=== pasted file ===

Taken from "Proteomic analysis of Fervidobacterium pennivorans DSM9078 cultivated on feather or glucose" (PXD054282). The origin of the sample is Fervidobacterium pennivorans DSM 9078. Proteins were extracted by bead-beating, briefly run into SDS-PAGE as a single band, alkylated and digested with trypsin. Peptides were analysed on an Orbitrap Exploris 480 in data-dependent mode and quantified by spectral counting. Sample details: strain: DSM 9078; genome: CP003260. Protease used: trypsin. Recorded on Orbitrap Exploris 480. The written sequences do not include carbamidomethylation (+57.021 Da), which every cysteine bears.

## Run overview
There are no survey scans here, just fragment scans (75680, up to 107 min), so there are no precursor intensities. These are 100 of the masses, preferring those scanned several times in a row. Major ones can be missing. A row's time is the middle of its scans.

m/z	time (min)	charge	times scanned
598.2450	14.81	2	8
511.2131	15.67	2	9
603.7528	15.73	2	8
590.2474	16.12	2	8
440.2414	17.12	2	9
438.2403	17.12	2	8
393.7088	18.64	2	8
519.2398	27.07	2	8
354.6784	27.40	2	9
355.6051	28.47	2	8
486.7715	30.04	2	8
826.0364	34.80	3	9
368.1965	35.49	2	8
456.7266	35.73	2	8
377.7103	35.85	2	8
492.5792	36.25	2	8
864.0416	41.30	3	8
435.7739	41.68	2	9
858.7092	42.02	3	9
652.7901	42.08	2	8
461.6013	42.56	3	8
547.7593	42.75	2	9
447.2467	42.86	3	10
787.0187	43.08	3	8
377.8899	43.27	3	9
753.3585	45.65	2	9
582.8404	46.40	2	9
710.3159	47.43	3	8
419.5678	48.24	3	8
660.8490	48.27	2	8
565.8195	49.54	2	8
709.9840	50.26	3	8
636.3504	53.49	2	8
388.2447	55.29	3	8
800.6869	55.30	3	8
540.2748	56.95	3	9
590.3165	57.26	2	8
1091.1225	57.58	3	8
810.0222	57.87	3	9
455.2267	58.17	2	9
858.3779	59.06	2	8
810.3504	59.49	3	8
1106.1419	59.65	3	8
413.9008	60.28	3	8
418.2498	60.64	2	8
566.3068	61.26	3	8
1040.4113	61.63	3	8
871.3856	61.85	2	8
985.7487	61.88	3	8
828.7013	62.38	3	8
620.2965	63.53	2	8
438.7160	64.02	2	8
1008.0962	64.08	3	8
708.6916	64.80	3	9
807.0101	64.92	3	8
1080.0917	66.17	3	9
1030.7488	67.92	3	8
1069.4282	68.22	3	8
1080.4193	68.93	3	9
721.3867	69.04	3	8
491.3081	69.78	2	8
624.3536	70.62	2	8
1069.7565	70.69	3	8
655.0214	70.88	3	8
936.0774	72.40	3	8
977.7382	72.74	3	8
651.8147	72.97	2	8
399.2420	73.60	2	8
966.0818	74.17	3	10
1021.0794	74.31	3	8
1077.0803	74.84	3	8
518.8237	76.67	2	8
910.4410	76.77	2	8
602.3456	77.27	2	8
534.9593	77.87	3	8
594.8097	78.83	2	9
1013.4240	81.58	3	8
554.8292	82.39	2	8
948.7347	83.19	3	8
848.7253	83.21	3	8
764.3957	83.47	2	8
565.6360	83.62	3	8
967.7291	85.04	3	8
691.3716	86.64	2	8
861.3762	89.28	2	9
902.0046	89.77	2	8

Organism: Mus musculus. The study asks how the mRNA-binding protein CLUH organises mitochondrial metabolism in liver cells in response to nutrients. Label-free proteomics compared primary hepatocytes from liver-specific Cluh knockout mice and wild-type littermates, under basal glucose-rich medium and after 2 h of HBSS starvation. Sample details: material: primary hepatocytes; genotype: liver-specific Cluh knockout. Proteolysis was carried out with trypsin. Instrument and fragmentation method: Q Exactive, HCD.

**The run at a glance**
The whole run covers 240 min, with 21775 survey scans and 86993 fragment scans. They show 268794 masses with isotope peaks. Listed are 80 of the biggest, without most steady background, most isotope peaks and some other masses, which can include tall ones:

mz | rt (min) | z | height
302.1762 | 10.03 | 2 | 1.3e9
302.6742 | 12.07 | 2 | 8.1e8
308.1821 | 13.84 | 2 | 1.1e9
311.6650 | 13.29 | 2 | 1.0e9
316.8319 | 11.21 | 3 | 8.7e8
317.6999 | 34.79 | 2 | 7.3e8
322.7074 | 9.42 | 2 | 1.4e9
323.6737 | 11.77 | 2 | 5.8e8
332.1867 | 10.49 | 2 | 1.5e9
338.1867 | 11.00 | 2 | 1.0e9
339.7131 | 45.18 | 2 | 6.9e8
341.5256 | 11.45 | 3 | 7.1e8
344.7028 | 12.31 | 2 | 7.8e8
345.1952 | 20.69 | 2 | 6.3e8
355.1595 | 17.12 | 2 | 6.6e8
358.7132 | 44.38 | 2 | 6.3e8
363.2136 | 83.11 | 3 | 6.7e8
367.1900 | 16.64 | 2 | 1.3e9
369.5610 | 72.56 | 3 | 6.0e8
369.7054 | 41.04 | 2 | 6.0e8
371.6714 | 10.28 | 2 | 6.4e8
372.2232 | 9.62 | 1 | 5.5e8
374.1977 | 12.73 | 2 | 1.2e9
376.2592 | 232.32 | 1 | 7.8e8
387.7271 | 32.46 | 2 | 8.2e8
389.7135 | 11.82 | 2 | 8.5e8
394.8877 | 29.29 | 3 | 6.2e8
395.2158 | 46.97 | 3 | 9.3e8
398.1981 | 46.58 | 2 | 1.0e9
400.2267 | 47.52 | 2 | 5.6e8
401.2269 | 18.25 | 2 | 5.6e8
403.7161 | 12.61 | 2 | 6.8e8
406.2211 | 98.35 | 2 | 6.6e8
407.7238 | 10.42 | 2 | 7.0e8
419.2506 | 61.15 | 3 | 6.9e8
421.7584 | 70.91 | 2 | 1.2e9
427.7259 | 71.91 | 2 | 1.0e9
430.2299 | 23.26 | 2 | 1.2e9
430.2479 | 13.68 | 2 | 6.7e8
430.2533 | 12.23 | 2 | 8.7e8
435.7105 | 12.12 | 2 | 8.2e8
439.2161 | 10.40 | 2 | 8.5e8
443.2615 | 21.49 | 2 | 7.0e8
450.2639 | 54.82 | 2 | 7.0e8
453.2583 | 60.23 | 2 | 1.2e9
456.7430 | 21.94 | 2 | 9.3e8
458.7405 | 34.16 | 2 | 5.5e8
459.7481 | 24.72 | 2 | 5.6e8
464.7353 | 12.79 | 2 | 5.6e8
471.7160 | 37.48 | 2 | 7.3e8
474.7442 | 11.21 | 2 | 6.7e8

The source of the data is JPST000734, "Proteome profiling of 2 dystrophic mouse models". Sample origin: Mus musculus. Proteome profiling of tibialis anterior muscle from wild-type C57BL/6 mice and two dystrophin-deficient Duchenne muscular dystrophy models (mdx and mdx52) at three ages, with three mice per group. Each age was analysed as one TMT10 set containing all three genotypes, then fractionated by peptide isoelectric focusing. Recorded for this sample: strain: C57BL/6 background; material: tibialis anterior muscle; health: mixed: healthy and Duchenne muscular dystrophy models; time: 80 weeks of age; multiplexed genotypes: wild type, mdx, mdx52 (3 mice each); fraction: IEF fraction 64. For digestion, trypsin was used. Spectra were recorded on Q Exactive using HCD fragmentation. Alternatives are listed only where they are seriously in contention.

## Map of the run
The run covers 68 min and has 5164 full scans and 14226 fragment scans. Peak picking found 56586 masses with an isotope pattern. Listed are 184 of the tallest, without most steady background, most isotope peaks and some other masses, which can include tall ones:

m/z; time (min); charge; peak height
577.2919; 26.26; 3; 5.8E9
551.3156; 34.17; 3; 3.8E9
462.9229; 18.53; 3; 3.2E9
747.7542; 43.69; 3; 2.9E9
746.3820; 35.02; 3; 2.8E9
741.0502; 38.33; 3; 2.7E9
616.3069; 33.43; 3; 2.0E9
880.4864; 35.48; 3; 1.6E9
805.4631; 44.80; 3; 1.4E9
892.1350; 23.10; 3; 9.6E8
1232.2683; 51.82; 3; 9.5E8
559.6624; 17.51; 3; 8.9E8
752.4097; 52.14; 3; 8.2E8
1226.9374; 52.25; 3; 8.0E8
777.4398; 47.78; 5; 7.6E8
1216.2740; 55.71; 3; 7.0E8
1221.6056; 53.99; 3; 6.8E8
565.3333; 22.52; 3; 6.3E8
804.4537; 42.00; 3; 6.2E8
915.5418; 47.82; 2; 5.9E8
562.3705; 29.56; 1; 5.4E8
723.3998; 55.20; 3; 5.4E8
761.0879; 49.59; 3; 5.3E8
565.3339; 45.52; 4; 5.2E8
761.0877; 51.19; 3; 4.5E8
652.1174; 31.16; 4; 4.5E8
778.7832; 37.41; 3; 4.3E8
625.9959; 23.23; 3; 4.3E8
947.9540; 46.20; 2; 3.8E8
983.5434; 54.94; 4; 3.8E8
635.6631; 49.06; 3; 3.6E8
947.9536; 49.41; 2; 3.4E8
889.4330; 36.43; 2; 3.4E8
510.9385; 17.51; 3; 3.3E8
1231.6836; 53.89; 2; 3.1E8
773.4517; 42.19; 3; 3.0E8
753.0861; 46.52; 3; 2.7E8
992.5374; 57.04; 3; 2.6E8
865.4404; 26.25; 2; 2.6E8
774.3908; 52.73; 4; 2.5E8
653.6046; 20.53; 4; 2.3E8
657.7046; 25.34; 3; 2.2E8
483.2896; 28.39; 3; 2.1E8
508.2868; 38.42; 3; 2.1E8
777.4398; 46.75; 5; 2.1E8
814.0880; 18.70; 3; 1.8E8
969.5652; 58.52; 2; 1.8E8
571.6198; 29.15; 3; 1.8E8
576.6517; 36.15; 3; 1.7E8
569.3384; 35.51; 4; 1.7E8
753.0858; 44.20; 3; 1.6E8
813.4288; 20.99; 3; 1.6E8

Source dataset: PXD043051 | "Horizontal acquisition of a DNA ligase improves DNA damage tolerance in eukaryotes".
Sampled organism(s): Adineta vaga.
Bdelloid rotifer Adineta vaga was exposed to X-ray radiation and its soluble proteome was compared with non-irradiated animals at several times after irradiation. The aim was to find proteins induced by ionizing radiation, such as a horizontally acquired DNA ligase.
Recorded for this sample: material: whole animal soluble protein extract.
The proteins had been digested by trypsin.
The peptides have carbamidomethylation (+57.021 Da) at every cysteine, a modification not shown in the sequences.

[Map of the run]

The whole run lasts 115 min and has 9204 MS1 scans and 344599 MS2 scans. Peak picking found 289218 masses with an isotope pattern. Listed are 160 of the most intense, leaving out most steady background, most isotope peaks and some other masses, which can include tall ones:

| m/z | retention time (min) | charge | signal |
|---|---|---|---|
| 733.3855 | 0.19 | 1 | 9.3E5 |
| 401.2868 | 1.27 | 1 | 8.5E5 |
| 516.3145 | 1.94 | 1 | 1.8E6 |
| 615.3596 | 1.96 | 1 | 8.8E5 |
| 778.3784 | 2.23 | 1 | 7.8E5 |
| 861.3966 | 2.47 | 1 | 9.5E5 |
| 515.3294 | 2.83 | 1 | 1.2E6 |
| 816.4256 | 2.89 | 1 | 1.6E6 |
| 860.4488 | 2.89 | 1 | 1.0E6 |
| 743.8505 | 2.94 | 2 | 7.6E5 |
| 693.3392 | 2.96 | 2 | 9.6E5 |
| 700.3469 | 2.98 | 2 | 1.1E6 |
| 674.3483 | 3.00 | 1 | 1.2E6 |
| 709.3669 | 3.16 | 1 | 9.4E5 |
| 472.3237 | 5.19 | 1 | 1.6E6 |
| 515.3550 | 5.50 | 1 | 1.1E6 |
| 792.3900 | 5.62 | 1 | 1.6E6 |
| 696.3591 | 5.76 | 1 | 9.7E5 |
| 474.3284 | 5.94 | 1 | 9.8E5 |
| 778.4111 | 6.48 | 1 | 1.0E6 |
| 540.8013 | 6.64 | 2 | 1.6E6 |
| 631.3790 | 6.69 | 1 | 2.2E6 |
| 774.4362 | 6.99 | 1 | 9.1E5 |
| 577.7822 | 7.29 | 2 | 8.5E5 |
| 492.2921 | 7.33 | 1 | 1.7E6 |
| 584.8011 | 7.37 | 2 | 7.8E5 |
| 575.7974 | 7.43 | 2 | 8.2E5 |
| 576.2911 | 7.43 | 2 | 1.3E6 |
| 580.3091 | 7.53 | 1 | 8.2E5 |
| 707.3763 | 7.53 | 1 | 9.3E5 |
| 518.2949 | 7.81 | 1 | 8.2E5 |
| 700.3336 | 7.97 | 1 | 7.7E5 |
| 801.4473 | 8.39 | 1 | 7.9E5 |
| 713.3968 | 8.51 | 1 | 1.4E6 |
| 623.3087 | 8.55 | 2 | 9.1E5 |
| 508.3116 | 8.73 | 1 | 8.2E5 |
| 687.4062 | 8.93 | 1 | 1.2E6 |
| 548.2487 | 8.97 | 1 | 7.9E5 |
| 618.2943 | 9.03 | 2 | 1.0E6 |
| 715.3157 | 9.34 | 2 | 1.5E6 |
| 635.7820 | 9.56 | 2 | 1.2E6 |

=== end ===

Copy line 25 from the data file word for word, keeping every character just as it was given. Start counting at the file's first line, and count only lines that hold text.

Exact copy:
461.6013	42.56	3	8